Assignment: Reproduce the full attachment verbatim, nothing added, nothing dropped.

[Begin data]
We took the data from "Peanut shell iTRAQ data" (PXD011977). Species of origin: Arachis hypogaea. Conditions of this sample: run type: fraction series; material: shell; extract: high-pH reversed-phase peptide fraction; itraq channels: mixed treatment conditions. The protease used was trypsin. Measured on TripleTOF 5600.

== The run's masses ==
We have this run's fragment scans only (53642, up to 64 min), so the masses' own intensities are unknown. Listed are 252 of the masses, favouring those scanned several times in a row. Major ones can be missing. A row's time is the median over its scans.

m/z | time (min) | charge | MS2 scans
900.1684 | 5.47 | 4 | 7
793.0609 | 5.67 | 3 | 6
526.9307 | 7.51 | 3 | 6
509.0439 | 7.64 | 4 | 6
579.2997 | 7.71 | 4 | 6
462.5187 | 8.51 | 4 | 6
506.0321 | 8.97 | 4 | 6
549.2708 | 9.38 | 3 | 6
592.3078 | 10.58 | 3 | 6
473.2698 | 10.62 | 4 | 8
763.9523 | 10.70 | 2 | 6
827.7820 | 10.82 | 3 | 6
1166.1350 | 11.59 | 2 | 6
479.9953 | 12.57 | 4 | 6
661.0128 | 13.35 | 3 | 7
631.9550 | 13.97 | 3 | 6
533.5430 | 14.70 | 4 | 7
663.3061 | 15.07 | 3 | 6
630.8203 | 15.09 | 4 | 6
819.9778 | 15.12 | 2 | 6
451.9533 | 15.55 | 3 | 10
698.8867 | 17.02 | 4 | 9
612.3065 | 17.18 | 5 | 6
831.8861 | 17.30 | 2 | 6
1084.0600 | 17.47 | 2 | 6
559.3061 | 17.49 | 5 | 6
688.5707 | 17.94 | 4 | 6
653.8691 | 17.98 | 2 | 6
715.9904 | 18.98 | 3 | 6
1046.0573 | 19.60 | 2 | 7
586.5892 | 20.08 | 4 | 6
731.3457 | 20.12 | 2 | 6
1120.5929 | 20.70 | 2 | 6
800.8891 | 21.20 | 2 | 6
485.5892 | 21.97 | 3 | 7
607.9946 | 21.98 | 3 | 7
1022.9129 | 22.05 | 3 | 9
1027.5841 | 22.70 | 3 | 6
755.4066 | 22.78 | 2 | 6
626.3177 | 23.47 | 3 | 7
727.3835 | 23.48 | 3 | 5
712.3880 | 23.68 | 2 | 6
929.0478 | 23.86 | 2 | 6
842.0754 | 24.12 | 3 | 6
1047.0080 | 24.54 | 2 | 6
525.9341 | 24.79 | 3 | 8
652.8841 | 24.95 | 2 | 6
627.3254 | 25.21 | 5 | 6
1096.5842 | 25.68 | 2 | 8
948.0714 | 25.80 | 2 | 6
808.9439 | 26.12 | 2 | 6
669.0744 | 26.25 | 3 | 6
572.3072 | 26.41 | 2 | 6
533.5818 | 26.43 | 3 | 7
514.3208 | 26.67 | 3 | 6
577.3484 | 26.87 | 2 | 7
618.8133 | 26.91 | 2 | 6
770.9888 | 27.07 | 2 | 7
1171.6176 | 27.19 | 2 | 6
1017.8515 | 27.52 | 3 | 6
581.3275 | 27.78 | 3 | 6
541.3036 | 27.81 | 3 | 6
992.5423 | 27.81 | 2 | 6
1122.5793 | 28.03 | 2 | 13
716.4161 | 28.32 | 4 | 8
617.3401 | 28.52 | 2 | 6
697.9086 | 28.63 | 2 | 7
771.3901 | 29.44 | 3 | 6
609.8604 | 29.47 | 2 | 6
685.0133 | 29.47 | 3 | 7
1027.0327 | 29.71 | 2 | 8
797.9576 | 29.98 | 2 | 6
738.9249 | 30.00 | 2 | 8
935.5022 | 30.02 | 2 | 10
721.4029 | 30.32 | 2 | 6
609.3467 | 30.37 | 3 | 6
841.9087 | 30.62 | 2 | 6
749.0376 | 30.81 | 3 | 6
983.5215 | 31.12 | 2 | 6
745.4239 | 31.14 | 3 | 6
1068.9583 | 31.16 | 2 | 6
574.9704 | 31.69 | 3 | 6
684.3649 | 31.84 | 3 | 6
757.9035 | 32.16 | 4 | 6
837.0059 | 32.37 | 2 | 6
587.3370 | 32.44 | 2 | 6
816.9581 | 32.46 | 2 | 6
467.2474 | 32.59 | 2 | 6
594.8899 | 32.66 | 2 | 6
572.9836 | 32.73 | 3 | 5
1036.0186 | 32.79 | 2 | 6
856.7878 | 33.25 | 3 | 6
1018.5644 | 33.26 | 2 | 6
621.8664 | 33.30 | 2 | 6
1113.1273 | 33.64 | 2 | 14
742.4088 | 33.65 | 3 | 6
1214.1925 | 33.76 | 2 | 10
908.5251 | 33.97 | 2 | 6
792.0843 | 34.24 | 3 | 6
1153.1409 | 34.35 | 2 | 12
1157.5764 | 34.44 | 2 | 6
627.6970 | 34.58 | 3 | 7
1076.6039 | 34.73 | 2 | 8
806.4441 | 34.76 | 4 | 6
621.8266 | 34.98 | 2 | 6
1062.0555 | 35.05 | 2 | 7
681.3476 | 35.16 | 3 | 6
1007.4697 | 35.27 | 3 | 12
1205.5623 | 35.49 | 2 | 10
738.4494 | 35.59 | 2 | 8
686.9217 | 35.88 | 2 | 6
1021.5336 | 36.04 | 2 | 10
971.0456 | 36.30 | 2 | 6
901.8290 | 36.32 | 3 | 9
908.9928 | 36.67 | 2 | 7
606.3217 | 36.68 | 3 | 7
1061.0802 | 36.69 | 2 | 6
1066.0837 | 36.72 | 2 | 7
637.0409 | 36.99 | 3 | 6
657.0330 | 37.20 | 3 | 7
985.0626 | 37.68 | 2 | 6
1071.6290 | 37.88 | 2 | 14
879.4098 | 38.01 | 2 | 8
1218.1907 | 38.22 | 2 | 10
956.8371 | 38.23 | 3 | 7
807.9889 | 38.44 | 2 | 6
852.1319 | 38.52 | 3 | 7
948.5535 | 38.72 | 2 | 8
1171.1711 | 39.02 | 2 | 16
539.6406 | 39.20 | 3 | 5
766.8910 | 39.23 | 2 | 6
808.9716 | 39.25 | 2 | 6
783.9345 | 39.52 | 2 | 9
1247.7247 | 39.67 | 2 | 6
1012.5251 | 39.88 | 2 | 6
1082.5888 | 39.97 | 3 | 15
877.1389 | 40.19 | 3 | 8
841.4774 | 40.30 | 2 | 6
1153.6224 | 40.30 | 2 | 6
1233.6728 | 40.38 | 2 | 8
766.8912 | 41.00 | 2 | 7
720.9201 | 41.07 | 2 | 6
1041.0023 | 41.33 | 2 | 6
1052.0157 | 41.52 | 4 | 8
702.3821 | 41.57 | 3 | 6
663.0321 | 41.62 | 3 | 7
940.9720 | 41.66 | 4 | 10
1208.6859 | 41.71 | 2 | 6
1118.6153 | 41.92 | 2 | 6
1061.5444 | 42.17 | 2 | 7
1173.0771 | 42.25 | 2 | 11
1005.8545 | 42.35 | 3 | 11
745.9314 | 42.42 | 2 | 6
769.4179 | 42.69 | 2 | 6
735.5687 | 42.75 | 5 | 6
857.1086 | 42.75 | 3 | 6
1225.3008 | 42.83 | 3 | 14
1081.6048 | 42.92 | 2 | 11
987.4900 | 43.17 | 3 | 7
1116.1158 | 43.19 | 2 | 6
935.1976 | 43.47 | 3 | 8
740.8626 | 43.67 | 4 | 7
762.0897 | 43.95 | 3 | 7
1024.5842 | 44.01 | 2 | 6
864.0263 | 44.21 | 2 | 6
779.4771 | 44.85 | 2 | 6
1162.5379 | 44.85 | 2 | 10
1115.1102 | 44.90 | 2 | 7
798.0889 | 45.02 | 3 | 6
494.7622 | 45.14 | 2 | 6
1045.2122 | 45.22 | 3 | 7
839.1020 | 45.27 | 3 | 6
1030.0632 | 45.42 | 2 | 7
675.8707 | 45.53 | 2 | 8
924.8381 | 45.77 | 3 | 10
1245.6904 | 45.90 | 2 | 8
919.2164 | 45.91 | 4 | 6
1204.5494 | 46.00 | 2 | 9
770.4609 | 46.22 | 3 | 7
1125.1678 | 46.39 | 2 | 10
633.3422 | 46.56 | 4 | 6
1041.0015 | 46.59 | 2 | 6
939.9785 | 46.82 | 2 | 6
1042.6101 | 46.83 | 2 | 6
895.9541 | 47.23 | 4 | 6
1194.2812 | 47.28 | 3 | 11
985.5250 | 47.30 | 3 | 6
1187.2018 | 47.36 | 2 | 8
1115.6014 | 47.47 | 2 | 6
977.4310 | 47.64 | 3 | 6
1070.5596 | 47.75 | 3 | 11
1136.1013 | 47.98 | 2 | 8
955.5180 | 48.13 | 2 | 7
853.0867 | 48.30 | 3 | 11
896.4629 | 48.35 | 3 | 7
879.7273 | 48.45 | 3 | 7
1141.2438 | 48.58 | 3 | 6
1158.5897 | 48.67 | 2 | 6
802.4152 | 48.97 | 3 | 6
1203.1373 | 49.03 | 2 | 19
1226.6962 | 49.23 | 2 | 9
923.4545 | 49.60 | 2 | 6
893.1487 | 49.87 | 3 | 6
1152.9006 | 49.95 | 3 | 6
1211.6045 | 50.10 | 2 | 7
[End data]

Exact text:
We took the data from "Peanut shell iTRAQ data" (PXD011977). Species of origin: Arachis hypogaea. Conditions of this sample: run type: fraction series; material: shell; extract: high-pH reversed-phase peptide fraction; itraq channels: mixed treatment conditions. The protease used was trypsin. Measured on TripleTOF 5600.

== The run's masses ==
We have this run's fragment scans only (53642, up to 64 min), so the masses' own intensities are unknown. Listed are 252 of the masses, favouring those scanned several times in a row. Major ones can be missing. A row's time is the median over its scans.

m/z | time (min) | charge | MS2 scans
900.1684 | 5.47 | 4 | 7
793.0609 | 5.67 | 3 | 6
526.9307 | 7.51 | 3 | 6
509.0439 | 7.64 | 4 | 6
579.2997 | 7.71 | 4 | 6
462.5187 | 8.51 | 4 | 6
506.0321 | 8.97 | 4 | 6
549.2708 | 9.38 | 3 | 6
592.3078 | 10.58 | 3 | 6
473.2698 | 10.62 | 4 | 8
763.9523 | 10.70 | 2 | 6
827.7820 | 10.82 | 3 | 6
1166.1350 | 11.59 | 2 | 6
479.9953 | 12.57 | 4 | 6
661.0128 | 13.35 | 3 | 7
631.9550 | 13.97 | 3 | 6
533.5430 | 14.70 | 4 | 7
663.3061 | 15.07 | 3 | 6
630.8203 | 15.09 | 4 | 6
819.9778 | 15.12 | 2 | 6
451.9533 | 15.55 | 3 | 10
698.8867 | 17.02 | 4 | 9
612.3065 | 17.18 | 5 | 6
831.8861 | 17.30 | 2 | 6
1084.0600 | 17.47 | 2 | 6
559.3061 | 17.49 | 5 | 6
688.5707 | 17.94 | 4 | 6
653.8691 | 17.98 | 2 | 6
715.9904 | 18.98 | 3 | 6
1046.0573 | 19.60 | 2 | 7
586.5892 | 20.08 | 4 | 6
731.3457 | 20.12 | 2 | 6
1120.5929 | 20.70 | 2 | 6
800.8891 | 21.20 | 2 | 6
485.5892 | 21.97 | 3 | 7
607.9946 | 21.98 | 3 | 7
1022.9129 | 22.05 | 3 | 9
1027.5841 | 22.70 | 3 | 6
755.4066 | 22.78 | 2 | 6
626.3177 | 23.47 | 3 | 7
727.3835 | 23.48 | 3 | 5
712.3880 | 23.68 | 2 | 6
929.0478 | 23.86 | 2 | 6
842.0754 | 24.12 | 3 | 6
1047.0080 | 24.54 | 2 | 6
525.9341 | 24.79 | 3 | 8
652.8841 | 24.95 | 2 | 6
627.3254 | 25.21 | 5 | 6
1096.5842 | 25.68 | 2 | 8
948.0714 | 25.80 | 2 | 6
808.9439 | 26.12 | 2 | 6
669.0744 | 26.25 | 3 | 6
572.3072 | 26.41 | 2 | 6
533.5818 | 26.43 | 3 | 7
514.3208 | 26.67 | 3 | 6
577.3484 | 26.87 | 2 | 7
618.8133 | 26.91 | 2 | 6
770.9888 | 27.07 | 2 | 7
1171.6176 | 27.19 | 2 | 6
1017.8515 | 27.52 | 3 | 6
581.3275 | 27.78 | 3 | 6
541.3036 | 27.81 | 3 | 6
992.5423 | 27.81 | 2 | 6
1122.5793 | 28.03 | 2 | 13
716.4161 | 28.32 | 4 | 8
617.3401 | 28.52 | 2 | 6
697.9086 | 28.63 | 2 | 7
771.3901 | 29.44 | 3 | 6
609.8604 | 29.47 | 2 | 6
685.0133 | 29.47 | 3 | 7
1027.0327 | 29.71 | 2 | 8
797.9576 | 29.98 | 2 | 6
738.9249 | 30.00 | 2 | 8
935.5022 | 30.02 | 2 | 10
721.4029 | 30.32 | 2 | 6
609.3467 | 30.37 | 3 | 6
841.9087 | 30.62 | 2 | 6
749.0376 | 30.81 | 3 | 6
983.5215 | 31.12 | 2 | 6
745.4239 | 31.14 | 3 | 6
1068.9583 | 31.16 | 2 | 6
574.9704 | 31.69 | 3 | 6
684.3649 | 31.84 | 3 | 6
757.9035 | 32.16 | 4 | 6
837.0059 | 32.37 | 2 | 6
587.3370 | 32.44 | 2 | 6
816.9581 | 32.46 | 2 | 6
467.2474 | 32.59 | 2 | 6
594.8899 | 32.66 | 2 | 6
572.9836 | 32.73 | 3 | 5
1036.0186 | 32.79 | 2 | 6
856.7878 | 33.25 | 3 | 6
1018.5644 | 33.26 | 2 | 6
621.8664 | 33.30 | 2 | 6
1113.1273 | 33.64 | 2 | 14
742.4088 | 33.65 | 3 | 6
1214.1925 | 33.76 | 2 | 10
908.5251 | 33.97 | 2 | 6
792.0843 | 34.24 | 3 | 6
1153.1409 | 34.35 | 2 | 12
1157.5764 | 34.44 | 2 | 6
627.6970 | 34.58 | 3 | 7
1076.6039 | 34.73 | 2 | 8
806.4441 | 34.76 | 4 | 6
621.8266 | 34.98 | 2 | 6
1062.0555 | 35.05 | 2 | 7
681.3476 | 35.16 | 3 | 6
1007.4697 | 35.27 | 3 | 12
1205.5623 | 35.49 | 2 | 10
738.4494 | 35.59 | 2 | 8
686.9217 | 35.88 | 2 | 6
1021.5336 | 36.04 | 2 | 10
971.0456 | 36.30 | 2 | 6
901.8290 | 36.32 | 3 | 9
908.9928 | 36.67 | 2 | 7
606.3217 | 36.68 | 3 | 7
1061.0802 | 36.69 | 2 | 6
1066.0837 | 36.72 | 2 | 7
637.0409 | 36.99 | 3 | 6
657.0330 | 37.20 | 3 | 7
985.0626 | 37.68 | 2 | 6
1071.6290 | 37.88 | 2 | 14
879.4098 | 38.01 | 2 | 8
1218.1907 | 38.22 | 2 | 10
956.8371 | 38.23 | 3 | 7
807.9889 | 38.44 | 2 | 6
852.1319 | 38.52 | 3 | 7
948.5535 | 38.72 | 2 | 8
1171.1711 | 39.02 | 2 | 16
539.6406 | 39.20 | 3 | 5
766.8910 | 39.23 | 2 | 6
808.9716 | 39.25 | 2 | 6
783.9345 | 39.52 | 2 | 9
1247.7247 | 39.67 | 2 | 6
1012.5251 | 39.88 | 2 | 6
1082.5888 | 39.97 | 3 | 15
877.1389 | 40.19 | 3 | 8
841.4774 | 40.30 | 2 | 6
1153.6224 | 40.30 | 2 | 6
1233.6728 | 40.38 | 2 | 8
766.8912 | 41.00 | 2 | 7
720.9201 | 41.07 | 2 | 6
1041.0023 | 41.33 | 2 | 6
1052.0157 | 41.52 | 4 | 8
702.3821 | 41.57 | 3 | 6
663.0321 | 41.62 | 3 | 7
940.9720 | 41.66 | 4 | 10
1208.6859 | 41.71 | 2 | 6
1118.6153 | 41.92 | 2 | 6
1061.5444 | 42.17 | 2 | 7
1173.0771 | 42.25 | 2 | 11
1005.8545 | 42.35 | 3 | 11
745.9314 | 42.42 | 2 | 6
769.4179 | 42.69 | 2 | 6
735.5687 | 42.75 | 5 | 6
857.1086 | 42.75 | 3 | 6
1225.3008 | 42.83 | 3 | 14
1081.6048 | 42.92 | 2 | 11
987.4900 | 43.17 | 3 | 7
1116.1158 | 43.19 | 2 | 6
935.1976 | 43.47 | 3 | 8
740.8626 | 43.67 | 4 | 7
762.0897 | 43.95 | 3 | 7
1024.5842 | 44.01 | 2 | 6
864.0263 | 44.21 | 2 | 6
779.4771 | 44.85 | 2 | 6
1162.5379 | 44.85 | 2 | 10
1115.1102 | 44.90 | 2 | 7
798.0889 | 45.02 | 3 | 6
494.7622 | 45.14 | 2 | 6
1045.2122 | 45.22 | 3 | 7
839.1020 | 45.27 | 3 | 6
1030.0632 | 45.42 | 2 | 7
675.8707 | 45.53 | 2 | 8
924.8381 | 45.77 | 3 | 10
1245.6904 | 45.90 | 2 | 8
919.2164 | 45.91 | 4 | 6
1204.5494 | 46.00 | 2 | 9
770.4609 | 46.22 | 3 | 7
1125.1678 | 46.39 | 2 | 10
633.3422 | 46.56 | 4 | 6
1041.0015 | 46.59 | 2 | 6
939.9785 | 46.82 | 2 | 6
1042.6101 | 46.83 | 2 | 6
895.9541 | 47.23 | 4 | 6
1194.2812 | 47.28 | 3 | 11
985.5250 | 47.30 | 3 | 6
1187.2018 | 47.36 | 2 | 8
1115.6014 | 47.47 | 2 | 6
977.4310 | 47.64 | 3 | 6
1070.5596 | 47.75 | 3 | 11
1136.1013 | 47.98 | 2 | 8
955.5180 | 48.13 | 2 | 7
853.0867 | 48.30 | 3 | 11
896.4629 | 48.35 | 3 | 7
879.7273 | 48.45 | 3 | 7
1141.2438 | 48.58 | 3 | 6
1158.5897 | 48.67 | 2 | 6
802.4152 | 48.97 | 3 | 6
1203.1373 | 49.03 | 2 | 19
1226.6962 | 49.23 | 2 | 9
923.4545 | 49.60 | 2 | 6
893.1487 | 49.87 | 3 | 6
1152.9006 | 49.95 | 3 | 6
1211.6045 | 50.10 | 2 | 7